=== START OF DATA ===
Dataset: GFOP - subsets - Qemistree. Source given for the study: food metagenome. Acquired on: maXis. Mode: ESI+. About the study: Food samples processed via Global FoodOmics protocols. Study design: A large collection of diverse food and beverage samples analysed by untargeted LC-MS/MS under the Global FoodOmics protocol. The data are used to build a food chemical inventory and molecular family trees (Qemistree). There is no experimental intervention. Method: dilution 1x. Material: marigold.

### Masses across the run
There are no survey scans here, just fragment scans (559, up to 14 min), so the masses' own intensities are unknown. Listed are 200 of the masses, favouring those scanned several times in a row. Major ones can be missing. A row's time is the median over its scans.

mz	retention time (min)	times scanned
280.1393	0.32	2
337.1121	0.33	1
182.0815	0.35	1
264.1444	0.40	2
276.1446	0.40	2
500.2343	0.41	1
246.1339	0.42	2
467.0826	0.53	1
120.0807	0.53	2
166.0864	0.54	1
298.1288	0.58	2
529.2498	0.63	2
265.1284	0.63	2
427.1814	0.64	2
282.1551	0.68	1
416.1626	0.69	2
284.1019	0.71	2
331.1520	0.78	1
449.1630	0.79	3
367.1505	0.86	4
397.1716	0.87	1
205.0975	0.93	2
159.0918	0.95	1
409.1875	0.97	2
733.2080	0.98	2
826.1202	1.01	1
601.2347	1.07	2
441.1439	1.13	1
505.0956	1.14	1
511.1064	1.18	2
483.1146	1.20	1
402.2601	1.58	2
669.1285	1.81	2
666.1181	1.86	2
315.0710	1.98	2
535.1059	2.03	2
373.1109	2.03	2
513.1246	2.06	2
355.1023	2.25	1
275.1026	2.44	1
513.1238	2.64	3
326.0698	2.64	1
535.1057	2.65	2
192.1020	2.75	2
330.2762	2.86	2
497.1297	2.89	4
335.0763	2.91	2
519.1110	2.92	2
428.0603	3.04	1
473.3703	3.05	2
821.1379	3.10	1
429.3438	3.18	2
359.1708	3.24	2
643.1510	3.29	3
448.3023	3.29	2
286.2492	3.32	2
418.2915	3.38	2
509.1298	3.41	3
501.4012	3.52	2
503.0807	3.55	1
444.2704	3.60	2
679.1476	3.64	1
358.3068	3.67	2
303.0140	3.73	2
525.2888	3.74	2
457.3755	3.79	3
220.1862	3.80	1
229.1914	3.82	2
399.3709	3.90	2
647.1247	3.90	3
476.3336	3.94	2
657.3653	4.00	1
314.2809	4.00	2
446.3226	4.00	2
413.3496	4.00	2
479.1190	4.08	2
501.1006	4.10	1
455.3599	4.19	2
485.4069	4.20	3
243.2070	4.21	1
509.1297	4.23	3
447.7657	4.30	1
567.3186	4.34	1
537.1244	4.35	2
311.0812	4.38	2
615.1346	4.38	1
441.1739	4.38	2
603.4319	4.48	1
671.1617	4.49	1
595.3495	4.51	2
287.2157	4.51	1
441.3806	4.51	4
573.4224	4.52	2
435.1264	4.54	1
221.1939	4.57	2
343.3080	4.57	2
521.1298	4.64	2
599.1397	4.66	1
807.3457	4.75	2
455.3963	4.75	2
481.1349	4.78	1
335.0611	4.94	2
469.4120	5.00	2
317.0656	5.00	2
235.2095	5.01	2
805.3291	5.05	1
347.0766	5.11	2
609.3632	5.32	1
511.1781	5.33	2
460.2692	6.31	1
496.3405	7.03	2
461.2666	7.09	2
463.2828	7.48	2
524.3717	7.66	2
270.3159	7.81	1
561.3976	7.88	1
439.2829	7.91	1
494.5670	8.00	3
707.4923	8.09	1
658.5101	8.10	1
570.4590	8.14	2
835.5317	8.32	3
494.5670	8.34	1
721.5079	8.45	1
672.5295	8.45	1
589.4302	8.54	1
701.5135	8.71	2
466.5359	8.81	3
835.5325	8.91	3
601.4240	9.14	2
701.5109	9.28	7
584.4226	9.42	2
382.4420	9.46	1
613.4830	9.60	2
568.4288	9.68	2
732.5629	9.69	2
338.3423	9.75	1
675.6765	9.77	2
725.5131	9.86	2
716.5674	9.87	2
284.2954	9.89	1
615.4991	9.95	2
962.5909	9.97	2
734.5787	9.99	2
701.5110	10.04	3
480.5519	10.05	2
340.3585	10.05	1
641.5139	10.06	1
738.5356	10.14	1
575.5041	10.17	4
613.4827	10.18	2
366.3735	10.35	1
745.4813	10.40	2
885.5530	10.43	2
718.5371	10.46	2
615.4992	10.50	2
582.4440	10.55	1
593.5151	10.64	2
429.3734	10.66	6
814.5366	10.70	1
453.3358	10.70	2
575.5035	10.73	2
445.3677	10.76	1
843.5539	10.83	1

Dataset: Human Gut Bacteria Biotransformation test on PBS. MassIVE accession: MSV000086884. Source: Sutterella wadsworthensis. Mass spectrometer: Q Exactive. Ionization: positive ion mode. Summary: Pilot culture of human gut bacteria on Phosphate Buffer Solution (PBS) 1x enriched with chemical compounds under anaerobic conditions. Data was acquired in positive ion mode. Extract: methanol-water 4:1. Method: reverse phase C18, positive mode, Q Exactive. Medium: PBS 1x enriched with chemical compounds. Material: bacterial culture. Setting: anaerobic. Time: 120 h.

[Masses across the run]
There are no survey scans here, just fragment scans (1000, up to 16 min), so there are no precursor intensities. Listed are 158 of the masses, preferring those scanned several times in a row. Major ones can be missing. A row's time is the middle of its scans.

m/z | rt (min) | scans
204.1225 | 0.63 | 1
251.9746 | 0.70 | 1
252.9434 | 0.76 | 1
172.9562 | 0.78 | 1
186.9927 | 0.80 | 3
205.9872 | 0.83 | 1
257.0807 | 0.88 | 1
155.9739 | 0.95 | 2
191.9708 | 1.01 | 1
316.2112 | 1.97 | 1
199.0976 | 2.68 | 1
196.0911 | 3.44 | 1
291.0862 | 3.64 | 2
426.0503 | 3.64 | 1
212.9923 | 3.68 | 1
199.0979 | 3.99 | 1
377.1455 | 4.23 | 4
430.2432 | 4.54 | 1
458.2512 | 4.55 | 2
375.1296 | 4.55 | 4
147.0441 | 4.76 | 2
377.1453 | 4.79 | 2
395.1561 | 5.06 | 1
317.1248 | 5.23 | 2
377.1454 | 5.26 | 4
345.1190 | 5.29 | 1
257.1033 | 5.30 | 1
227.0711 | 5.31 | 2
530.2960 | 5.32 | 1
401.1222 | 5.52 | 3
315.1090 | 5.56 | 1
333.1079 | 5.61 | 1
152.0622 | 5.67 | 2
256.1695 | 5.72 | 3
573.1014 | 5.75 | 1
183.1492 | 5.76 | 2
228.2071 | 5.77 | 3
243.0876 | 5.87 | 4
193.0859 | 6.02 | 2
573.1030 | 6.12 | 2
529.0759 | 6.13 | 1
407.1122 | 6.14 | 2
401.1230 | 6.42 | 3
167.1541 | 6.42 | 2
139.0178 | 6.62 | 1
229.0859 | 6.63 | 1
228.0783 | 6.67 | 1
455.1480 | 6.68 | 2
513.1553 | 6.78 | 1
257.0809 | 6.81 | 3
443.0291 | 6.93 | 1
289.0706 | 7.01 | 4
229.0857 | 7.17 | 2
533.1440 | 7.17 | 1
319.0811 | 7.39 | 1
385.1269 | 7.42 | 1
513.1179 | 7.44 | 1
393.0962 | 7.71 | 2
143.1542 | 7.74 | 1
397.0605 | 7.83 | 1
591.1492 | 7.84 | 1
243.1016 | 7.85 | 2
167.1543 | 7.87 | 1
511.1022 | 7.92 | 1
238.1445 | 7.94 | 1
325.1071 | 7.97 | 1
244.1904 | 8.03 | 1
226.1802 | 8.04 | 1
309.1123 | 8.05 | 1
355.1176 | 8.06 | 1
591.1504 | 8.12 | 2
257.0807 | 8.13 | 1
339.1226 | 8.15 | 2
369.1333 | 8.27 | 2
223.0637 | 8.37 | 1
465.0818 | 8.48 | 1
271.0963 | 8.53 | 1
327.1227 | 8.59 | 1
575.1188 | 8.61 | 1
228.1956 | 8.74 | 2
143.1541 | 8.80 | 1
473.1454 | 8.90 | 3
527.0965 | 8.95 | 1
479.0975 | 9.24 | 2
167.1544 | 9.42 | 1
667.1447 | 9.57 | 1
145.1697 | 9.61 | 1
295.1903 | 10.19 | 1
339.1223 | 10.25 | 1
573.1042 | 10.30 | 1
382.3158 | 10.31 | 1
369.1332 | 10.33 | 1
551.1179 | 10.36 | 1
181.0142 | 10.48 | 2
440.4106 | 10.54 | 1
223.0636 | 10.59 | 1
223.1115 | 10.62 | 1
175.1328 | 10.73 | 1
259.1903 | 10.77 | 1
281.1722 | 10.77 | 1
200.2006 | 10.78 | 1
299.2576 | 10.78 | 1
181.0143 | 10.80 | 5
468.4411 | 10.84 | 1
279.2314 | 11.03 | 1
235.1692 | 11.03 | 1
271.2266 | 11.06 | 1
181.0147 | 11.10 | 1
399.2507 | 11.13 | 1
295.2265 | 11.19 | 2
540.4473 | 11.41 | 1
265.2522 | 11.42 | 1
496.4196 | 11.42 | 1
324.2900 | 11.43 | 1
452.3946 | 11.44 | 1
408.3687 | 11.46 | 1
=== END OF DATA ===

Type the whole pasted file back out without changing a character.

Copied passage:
Dataset: GFOP - subsets - Qemistree. Source given for the study: food metagenome. Acquired on: maXis. Mode: ESI+. About the study: Food samples processed via Global FoodOmics protocols. Study design: A large collection of diverse food and beverage samples analysed by untargeted LC-MS/MS under the Global FoodOmics protocol. The data are used to build a food chemical inventory and molecular family trees (Qemistree). There is no experimental intervention. Method: dilution 1x. Material: marigold.

### Masses across the run
There are no survey scans here, just fragment scans (559, up to 14 min), so the masses' own intensities are unknown. Listed are 200 of the masses, favouring those scanned several times in a row. Major ones can be missing. A row's time is the median over its scans.

mz	retention time (min)	times scanned
280.1393	0.32	2
337.1121	0.33	1
182.0815	0.35	1
264.1444	0.40	2
276.1446	0.40	2
500.2343	0.41	1
246.1339	0.42	2
467.0826	0.53	1
120.0807	0.53	2
166.0864	0.54	1
298.1288	0.58	2
529.2498	0.63	2
265.1284	0.63	2
427.1814	0.64	2
282.1551	0.68	1
416.1626	0.69	2
284.1019	0.71	2
331.1520	0.78	1
449.1630	0.79	3
367.1505	0.86	4
397.1716	0.87	1
205.0975	0.93	2
159.0918	0.95	1
409.1875	0.97	2
733.2080	0.98	2
826.1202	1.01	1
601.2347	1.07	2
441.1439	1.13	1
505.0956	1.14	1
511.1064	1.18	2
483.1146	1.20	1
402.2601	1.58	2
669.1285	1.81	2
666.1181	1.86	2
315.0710	1.98	2
535.1059	2.03	2
373.1109	2.03	2
513.1246	2.06	2
355.1023	2.25	1
275.1026	2.44	1
513.1238	2.64	3
326.0698	2.64	1
535.1057	2.65	2
192.1020	2.75	2
330.2762	2.86	2
497.1297	2.89	4
335.0763	2.91	2
519.1110	2.92	2
428.0603	3.04	1
473.3703	3.05	2
821.1379	3.10	1
429.3438	3.18	2
359.1708	3.24	2
643.1510	3.29	3
448.3023	3.29	2
286.2492	3.32	2
418.2915	3.38	2
509.1298	3.41	3
501.4012	3.52	2
503.0807	3.55	1
444.2704	3.60	2
679.1476	3.64	1
358.3068	3.67	2
303.0140	3.73	2
525.2888	3.74	2
457.3755	3.79	3
220.1862	3.80	1
229.1914	3.82	2
399.3709	3.90	2
647.1247	3.90	3
476.3336	3.94	2
657.3653	4.00	1
314.2809	4.00	2
446.3226	4.00	2
413.3496	4.00	2
479.1190	4.08	2
501.1006	4.10	1
455.3599	4.19	2
485.4069	4.20	3
243.2070	4.21	1
509.1297	4.23	3
447.7657	4.30	1
567.3186	4.34	1
537.1244	4.35	2
311.0812	4.38	2
615.1346	4.38	1
441.1739	4.38	2
603.4319	4.48	1
671.1617	4.49	1
595.3495	4.51	2
287.2157	4.51	1
441.3806	4.51	4
573.4224	4.52	2
435.1264	4.54	1
221.1939	4.57	2
343.3080	4.57	2
521.1298	4.64	2
599.1397	4.66	1
807.3457	4.75	2
455.3963	4.75	2
481.1349	4.78	1
335.0611	4.94	2
469.4120	5.00	2
317.0656	5.00	2
235.2095	5.01	2
805.3291	5.05	1
347.0766	5.11	2
609.3632	5.32	1
511.1781	5.33	2
460.2692	6.31	1
496.3405	7.03	2
461.2666	7.09	2
463.2828	7.48	2
524.3717	7.66	2
270.3159	7.81	1
561.3976	7.88	1
439.2829	7.91	1
494.5670	8.00	3
707.4923	8.09	1
658.5101	8.10	1
570.4590	8.14	2
835.5317	8.32	3
494.5670	8.34	1
721.5079	8.45	1
672.5295	8.45	1
589.4302	8.54	1
701.5135	8.71	2
466.5359	8.81	3
835.5325	8.91	3
601.4240	9.14	2
701.5109	9.28	7
584.4226	9.42	2
382.4420	9.46	1
613.4830	9.60	2
568.4288	9.68	2
732.5629	9.69	2
338.3423	9.75	1
675.6765	9.77	2
725.5131	9.86	2
716.5674	9.87	2
284.2954	9.89	1
615.4991	9.95	2
962.5909	9.97	2
734.5787	9.99	2
701.5110	10.04	3
480.5519	10.05	2
340.3585	10.05	1
641.5139	10.06	1
738.5356	10.14	1
575.5041	10.17	4
613.4827	10.18	2
366.3735	10.35	1
745.4813	10.40	2
885.5530	10.43	2
718.5371	10.46	2
615.4992	10.50	2
582.4440	10.55	1
593.5151	10.64	2
429.3734	10.66	6
814.5366	10.70	1
453.3358	10.70	2
575.5035	10.73	2
445.3677	10.76	1
843.5539	10.83	1

Dataset: Human Gut Bacteria Biotransformation test on PBS. MassIVE accession: MSV000086884. Source: Sutterella wadsworthensis. Mass spectrometer: Q Exactive. Ionization: positive ion mode. Summary: Pilot culture of human gut bacteria on Phosphate Buffer Solution (PBS) 1x enriched with chemical compounds under anaerobic conditions. Data was acquired in positive ion mode. Extract: methanol-water 4:1. Method: reverse phase C18, positive mode, Q Exactive. Medium: PBS 1x enriched with chemical compounds. Material: bacterial culture. Setting: anaerobic. Time: 120 h.

[Masses across the run]
There are no survey scans here, just fragment scans (1000, up to 16 min), so there are no precursor intensities. Listed are 158 of the masses, preferring those scanned several times in a row. Major ones can be missing. A row's time is the middle of its scans.

m/z | rt (min) | scans
204.1225 | 0.63 | 1
251.9746 | 0.70 | 1
252.9434 | 0.76 | 1
172.9562 | 0.78 | 1
186.9927 | 0.80 | 3
205.9872 | 0.83 | 1
257.0807 | 0.88 | 1
155.9739 | 0.95 | 2
191.9708 | 1.01 | 1
316.2112 | 1.97 | 1
199.0976 | 2.68 | 1
196.0911 | 3.44 | 1
291.0862 | 3.64 | 2
426.0503 | 3.64 | 1
212.9923 | 3.68 | 1
199.0979 | 3.99 | 1
377.1455 | 4.23 | 4
430.2432 | 4.54 | 1
458.2512 | 4.55 | 2
375.1296 | 4.55 | 4
147.0441 | 4.76 | 2
377.1453 | 4.79 | 2
395.1561 | 5.06 | 1
317.1248 | 5.23 | 2
377.1454 | 5.26 | 4
345.1190 | 5.29 | 1
257.1033 | 5.30 | 1
227.0711 | 5.31 | 2
530.2960 | 5.32 | 1
401.1222 | 5.52 | 3
315.1090 | 5.56 | 1
333.1079 | 5.61 | 1
152.0622 | 5.67 | 2
256.1695 | 5.72 | 3
573.1014 | 5.75 | 1
183.1492 | 5.76 | 2
228.2071 | 5.77 | 3
243.0876 | 5.87 | 4
193.0859 | 6.02 | 2
573.1030 | 6.12 | 2
529.0759 | 6.13 | 1
407.1122 | 6.14 | 2
401.1230 | 6.42 | 3
167.1541 | 6.42 | 2
139.0178 | 6.62 | 1
229.0859 | 6.63 | 1
228.0783 | 6.67 | 1
455.1480 | 6.68 | 2
513.1553 | 6.78 | 1
257.0809 | 6.81 | 3
443.0291 | 6.93 | 1
289.0706 | 7.01 | 4
229.0857 | 7.17 | 2
533.1440 | 7.17 | 1
319.0811 | 7.39 | 1
385.1269 | 7.42 | 1
513.1179 | 7.44 | 1
393.0962 | 7.71 | 2
143.1542 | 7.74 | 1
397.0605 | 7.83 | 1
591.1492 | 7.84 | 1
243.1016 | 7.85 | 2
167.1543 | 7.87 | 1
511.1022 | 7.92 | 1
238.1445 | 7.94 | 1
325.1071 | 7.97 | 1
244.1904 | 8.03 | 1
226.1802 | 8.04 | 1
309.1123 | 8.05 | 1
355.1176 | 8.06 | 1
591.1504 | 8.12 | 2
257.0807 | 8.13 | 1
339.1226 | 8.15 | 2
369.1333 | 8.27 | 2
223.0637 | 8.37 | 1
465.0818 | 8.48 | 1
271.0963 | 8.53 | 1
327.1227 | 8.59 | 1
575.1188 | 8.61 | 1
228.1956 | 8.74 | 2
143.1541 | 8.80 | 1
473.1454 | 8.90 | 3
527.0965 | 8.95 | 1
479.0975 | 9.24 | 2
167.1544 | 9.42 | 1
667.1447 | 9.57 | 1
145.1697 | 9.61 | 1
295.1903 | 10.19 | 1
339.1223 | 10.25 | 1
573.1042 | 10.30 | 1
382.3158 | 10.31 | 1
369.1332 | 10.33 | 1
551.1179 | 10.36 | 1
181.0142 | 10.48 | 2
440.4106 | 10.54 | 1
223.0636 | 10.59 | 1
223.1115 | 10.62 | 1
175.1328 | 10.73 | 1
259.1903 | 10.77 | 1
281.1722 | 10.77 | 1
200.2006 | 10.78 | 1
299.2576 | 10.78 | 1
181.0143 | 10.80 | 5
468.4411 | 10.84 | 1
279.2314 | 11.03 | 1
235.1692 | 11.03 | 1
271.2266 | 11.06 | 1
181.0147 | 11.10 | 1
399.2507 | 11.13 | 1
295.2265 | 11.19 | 2
540.4473 | 11.41 | 1
265.2522 | 11.42 | 1
496.4196 | 11.42 | 1
324.2900 | 11.43 | 1
452.3946 | 11.44 | 1
408.3687 | 11.46 | 1